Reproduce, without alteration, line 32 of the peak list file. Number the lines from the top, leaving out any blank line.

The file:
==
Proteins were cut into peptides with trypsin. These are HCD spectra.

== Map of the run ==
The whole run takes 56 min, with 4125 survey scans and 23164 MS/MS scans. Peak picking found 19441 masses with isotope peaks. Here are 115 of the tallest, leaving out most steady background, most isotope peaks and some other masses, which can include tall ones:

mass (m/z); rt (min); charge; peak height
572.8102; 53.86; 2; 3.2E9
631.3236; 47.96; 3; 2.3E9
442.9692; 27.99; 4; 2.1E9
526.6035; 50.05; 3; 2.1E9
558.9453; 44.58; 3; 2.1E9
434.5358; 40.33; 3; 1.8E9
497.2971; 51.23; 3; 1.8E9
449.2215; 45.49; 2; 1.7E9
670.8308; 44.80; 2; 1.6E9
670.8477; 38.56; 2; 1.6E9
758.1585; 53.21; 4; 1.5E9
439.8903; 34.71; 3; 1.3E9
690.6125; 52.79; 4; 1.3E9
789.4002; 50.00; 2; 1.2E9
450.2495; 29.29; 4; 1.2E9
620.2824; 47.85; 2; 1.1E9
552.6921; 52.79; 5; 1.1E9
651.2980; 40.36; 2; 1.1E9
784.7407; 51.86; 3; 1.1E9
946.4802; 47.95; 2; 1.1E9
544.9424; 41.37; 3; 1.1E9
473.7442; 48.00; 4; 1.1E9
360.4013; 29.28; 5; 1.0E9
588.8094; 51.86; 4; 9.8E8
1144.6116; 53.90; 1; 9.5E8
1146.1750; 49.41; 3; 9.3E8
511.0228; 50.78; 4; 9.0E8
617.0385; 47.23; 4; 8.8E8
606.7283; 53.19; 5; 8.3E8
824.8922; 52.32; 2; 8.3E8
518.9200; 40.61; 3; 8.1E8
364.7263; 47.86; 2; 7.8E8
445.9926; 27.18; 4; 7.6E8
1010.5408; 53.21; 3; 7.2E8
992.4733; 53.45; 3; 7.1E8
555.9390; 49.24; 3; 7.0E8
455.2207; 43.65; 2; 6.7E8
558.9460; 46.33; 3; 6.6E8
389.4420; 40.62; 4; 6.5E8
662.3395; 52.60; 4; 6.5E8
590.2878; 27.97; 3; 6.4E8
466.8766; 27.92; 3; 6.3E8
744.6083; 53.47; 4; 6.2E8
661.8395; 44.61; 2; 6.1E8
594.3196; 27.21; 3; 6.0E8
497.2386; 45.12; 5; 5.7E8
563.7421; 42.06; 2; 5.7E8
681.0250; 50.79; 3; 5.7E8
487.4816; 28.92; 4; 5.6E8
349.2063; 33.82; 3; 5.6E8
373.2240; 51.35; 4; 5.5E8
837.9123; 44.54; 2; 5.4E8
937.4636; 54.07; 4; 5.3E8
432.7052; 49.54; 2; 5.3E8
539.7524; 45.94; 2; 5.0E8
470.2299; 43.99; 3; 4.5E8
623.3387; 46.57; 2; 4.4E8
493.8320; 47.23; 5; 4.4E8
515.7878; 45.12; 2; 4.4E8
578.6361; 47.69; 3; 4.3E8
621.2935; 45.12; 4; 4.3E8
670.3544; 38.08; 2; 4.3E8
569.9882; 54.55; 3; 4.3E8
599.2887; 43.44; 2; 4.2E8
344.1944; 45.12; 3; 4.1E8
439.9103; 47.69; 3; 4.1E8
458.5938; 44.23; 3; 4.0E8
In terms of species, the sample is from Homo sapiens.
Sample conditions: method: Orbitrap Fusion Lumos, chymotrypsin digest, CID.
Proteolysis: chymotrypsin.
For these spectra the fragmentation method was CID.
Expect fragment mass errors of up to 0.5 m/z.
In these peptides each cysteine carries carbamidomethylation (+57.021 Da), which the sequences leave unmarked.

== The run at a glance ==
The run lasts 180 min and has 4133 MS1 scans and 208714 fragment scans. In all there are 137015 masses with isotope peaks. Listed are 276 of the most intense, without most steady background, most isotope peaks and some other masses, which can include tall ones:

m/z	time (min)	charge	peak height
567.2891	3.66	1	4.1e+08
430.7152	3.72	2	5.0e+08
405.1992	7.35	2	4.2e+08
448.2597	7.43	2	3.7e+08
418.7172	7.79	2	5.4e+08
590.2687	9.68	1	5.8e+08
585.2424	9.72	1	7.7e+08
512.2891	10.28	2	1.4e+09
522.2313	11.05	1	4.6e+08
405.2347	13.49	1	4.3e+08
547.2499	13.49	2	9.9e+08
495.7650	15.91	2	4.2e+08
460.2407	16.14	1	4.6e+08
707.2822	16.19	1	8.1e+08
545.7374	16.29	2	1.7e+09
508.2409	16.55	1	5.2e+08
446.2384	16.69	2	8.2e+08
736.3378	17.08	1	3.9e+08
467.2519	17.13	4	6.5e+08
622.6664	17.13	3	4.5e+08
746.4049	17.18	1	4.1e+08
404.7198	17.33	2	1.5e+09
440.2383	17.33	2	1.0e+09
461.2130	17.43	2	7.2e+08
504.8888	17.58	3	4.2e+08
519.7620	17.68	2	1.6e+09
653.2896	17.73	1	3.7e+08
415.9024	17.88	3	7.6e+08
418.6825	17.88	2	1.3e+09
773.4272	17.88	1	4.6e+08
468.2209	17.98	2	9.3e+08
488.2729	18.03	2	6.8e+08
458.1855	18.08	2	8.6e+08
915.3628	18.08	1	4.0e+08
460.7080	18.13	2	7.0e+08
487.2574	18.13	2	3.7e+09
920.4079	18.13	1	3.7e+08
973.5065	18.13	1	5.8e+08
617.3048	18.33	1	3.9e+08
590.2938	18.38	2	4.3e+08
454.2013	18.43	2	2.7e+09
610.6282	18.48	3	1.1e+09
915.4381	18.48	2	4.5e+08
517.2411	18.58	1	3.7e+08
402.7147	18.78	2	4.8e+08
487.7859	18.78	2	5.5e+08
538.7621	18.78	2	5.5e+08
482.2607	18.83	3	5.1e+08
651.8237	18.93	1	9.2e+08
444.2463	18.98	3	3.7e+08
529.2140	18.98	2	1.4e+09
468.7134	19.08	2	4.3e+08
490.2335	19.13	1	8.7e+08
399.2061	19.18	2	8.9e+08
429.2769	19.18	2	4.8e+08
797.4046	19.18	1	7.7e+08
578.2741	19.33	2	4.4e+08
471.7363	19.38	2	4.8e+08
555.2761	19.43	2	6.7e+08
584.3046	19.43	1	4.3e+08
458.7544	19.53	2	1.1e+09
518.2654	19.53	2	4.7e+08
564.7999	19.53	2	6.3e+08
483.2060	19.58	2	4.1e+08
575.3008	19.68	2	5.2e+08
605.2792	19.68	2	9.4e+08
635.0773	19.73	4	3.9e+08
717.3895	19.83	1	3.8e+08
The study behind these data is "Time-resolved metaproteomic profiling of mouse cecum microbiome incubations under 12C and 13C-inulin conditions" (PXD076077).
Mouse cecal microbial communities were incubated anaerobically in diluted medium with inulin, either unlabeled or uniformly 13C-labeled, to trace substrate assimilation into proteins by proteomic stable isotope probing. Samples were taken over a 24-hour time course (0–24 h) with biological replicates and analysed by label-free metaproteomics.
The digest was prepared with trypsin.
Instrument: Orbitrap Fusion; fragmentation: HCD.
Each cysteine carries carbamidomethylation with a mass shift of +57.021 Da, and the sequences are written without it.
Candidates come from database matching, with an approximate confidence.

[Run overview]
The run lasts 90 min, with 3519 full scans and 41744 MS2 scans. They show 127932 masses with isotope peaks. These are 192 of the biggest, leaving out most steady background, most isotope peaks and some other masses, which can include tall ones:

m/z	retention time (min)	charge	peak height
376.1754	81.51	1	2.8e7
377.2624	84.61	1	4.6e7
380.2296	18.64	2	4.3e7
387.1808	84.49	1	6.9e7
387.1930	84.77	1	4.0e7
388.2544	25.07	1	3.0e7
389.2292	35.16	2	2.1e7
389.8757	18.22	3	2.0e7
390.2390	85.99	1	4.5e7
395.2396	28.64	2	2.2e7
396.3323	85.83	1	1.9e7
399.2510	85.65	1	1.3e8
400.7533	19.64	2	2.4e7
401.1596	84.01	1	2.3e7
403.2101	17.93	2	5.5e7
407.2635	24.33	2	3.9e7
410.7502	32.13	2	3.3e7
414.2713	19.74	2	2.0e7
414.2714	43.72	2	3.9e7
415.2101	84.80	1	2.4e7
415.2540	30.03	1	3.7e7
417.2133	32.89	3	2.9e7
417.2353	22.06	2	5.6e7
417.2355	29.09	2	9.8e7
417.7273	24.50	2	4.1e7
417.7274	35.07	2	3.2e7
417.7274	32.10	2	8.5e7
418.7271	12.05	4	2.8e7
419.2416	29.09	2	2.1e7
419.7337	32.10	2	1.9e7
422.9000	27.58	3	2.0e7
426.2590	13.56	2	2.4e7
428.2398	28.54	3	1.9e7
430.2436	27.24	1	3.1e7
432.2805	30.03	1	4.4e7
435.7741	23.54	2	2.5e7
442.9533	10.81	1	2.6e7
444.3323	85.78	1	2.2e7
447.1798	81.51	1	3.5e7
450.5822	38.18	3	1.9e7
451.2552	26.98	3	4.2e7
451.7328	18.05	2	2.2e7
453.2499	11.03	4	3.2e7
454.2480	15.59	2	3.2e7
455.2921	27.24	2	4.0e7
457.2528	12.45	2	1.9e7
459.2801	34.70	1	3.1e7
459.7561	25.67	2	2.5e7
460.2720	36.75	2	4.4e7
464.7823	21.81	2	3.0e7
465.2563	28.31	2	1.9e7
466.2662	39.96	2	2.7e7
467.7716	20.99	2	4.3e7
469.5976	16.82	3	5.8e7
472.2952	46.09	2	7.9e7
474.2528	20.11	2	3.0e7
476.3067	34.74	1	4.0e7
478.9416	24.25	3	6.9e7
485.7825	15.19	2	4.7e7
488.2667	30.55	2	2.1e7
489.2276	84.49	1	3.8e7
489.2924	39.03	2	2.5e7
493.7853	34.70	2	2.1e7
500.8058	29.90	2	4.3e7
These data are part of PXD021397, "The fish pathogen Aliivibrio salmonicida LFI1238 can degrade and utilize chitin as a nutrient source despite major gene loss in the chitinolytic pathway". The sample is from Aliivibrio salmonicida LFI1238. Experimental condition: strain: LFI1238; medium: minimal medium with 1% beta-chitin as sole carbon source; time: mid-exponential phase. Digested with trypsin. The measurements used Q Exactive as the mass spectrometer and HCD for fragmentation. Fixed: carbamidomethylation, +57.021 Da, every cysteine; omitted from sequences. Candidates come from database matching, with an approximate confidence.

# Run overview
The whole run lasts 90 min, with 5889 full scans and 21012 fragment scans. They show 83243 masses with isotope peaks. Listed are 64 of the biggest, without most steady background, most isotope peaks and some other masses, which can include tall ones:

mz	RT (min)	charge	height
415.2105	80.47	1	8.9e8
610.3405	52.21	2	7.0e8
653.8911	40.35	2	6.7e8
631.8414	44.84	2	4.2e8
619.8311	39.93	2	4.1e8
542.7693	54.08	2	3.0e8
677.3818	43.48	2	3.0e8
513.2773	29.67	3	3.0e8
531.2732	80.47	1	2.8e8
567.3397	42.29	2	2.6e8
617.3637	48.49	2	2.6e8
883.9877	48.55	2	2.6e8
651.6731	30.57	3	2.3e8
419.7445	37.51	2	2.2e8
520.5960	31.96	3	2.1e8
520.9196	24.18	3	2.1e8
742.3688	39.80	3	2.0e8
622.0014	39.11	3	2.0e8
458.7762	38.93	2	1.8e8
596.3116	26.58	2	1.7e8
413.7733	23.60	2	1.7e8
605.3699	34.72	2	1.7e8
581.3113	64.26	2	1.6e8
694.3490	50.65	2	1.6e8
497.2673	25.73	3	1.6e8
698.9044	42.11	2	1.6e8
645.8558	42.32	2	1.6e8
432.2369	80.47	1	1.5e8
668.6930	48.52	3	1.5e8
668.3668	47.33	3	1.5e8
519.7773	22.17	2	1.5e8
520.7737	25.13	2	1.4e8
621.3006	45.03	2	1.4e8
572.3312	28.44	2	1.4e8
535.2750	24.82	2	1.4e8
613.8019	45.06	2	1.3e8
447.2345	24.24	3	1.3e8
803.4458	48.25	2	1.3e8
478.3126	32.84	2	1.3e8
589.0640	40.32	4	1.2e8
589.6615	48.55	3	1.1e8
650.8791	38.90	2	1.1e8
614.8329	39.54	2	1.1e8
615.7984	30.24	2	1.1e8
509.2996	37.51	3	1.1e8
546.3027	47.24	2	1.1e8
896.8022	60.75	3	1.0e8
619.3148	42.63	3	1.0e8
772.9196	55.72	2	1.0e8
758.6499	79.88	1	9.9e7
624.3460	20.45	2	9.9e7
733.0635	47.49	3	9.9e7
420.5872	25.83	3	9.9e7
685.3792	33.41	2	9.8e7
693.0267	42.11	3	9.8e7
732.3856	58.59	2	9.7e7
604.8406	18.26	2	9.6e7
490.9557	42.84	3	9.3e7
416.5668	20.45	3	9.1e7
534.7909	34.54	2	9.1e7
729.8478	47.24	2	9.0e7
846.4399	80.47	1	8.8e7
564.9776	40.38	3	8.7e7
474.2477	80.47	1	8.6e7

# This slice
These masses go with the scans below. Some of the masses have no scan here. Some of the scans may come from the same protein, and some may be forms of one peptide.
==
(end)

617.0385; 47.23; 4; 8.8E8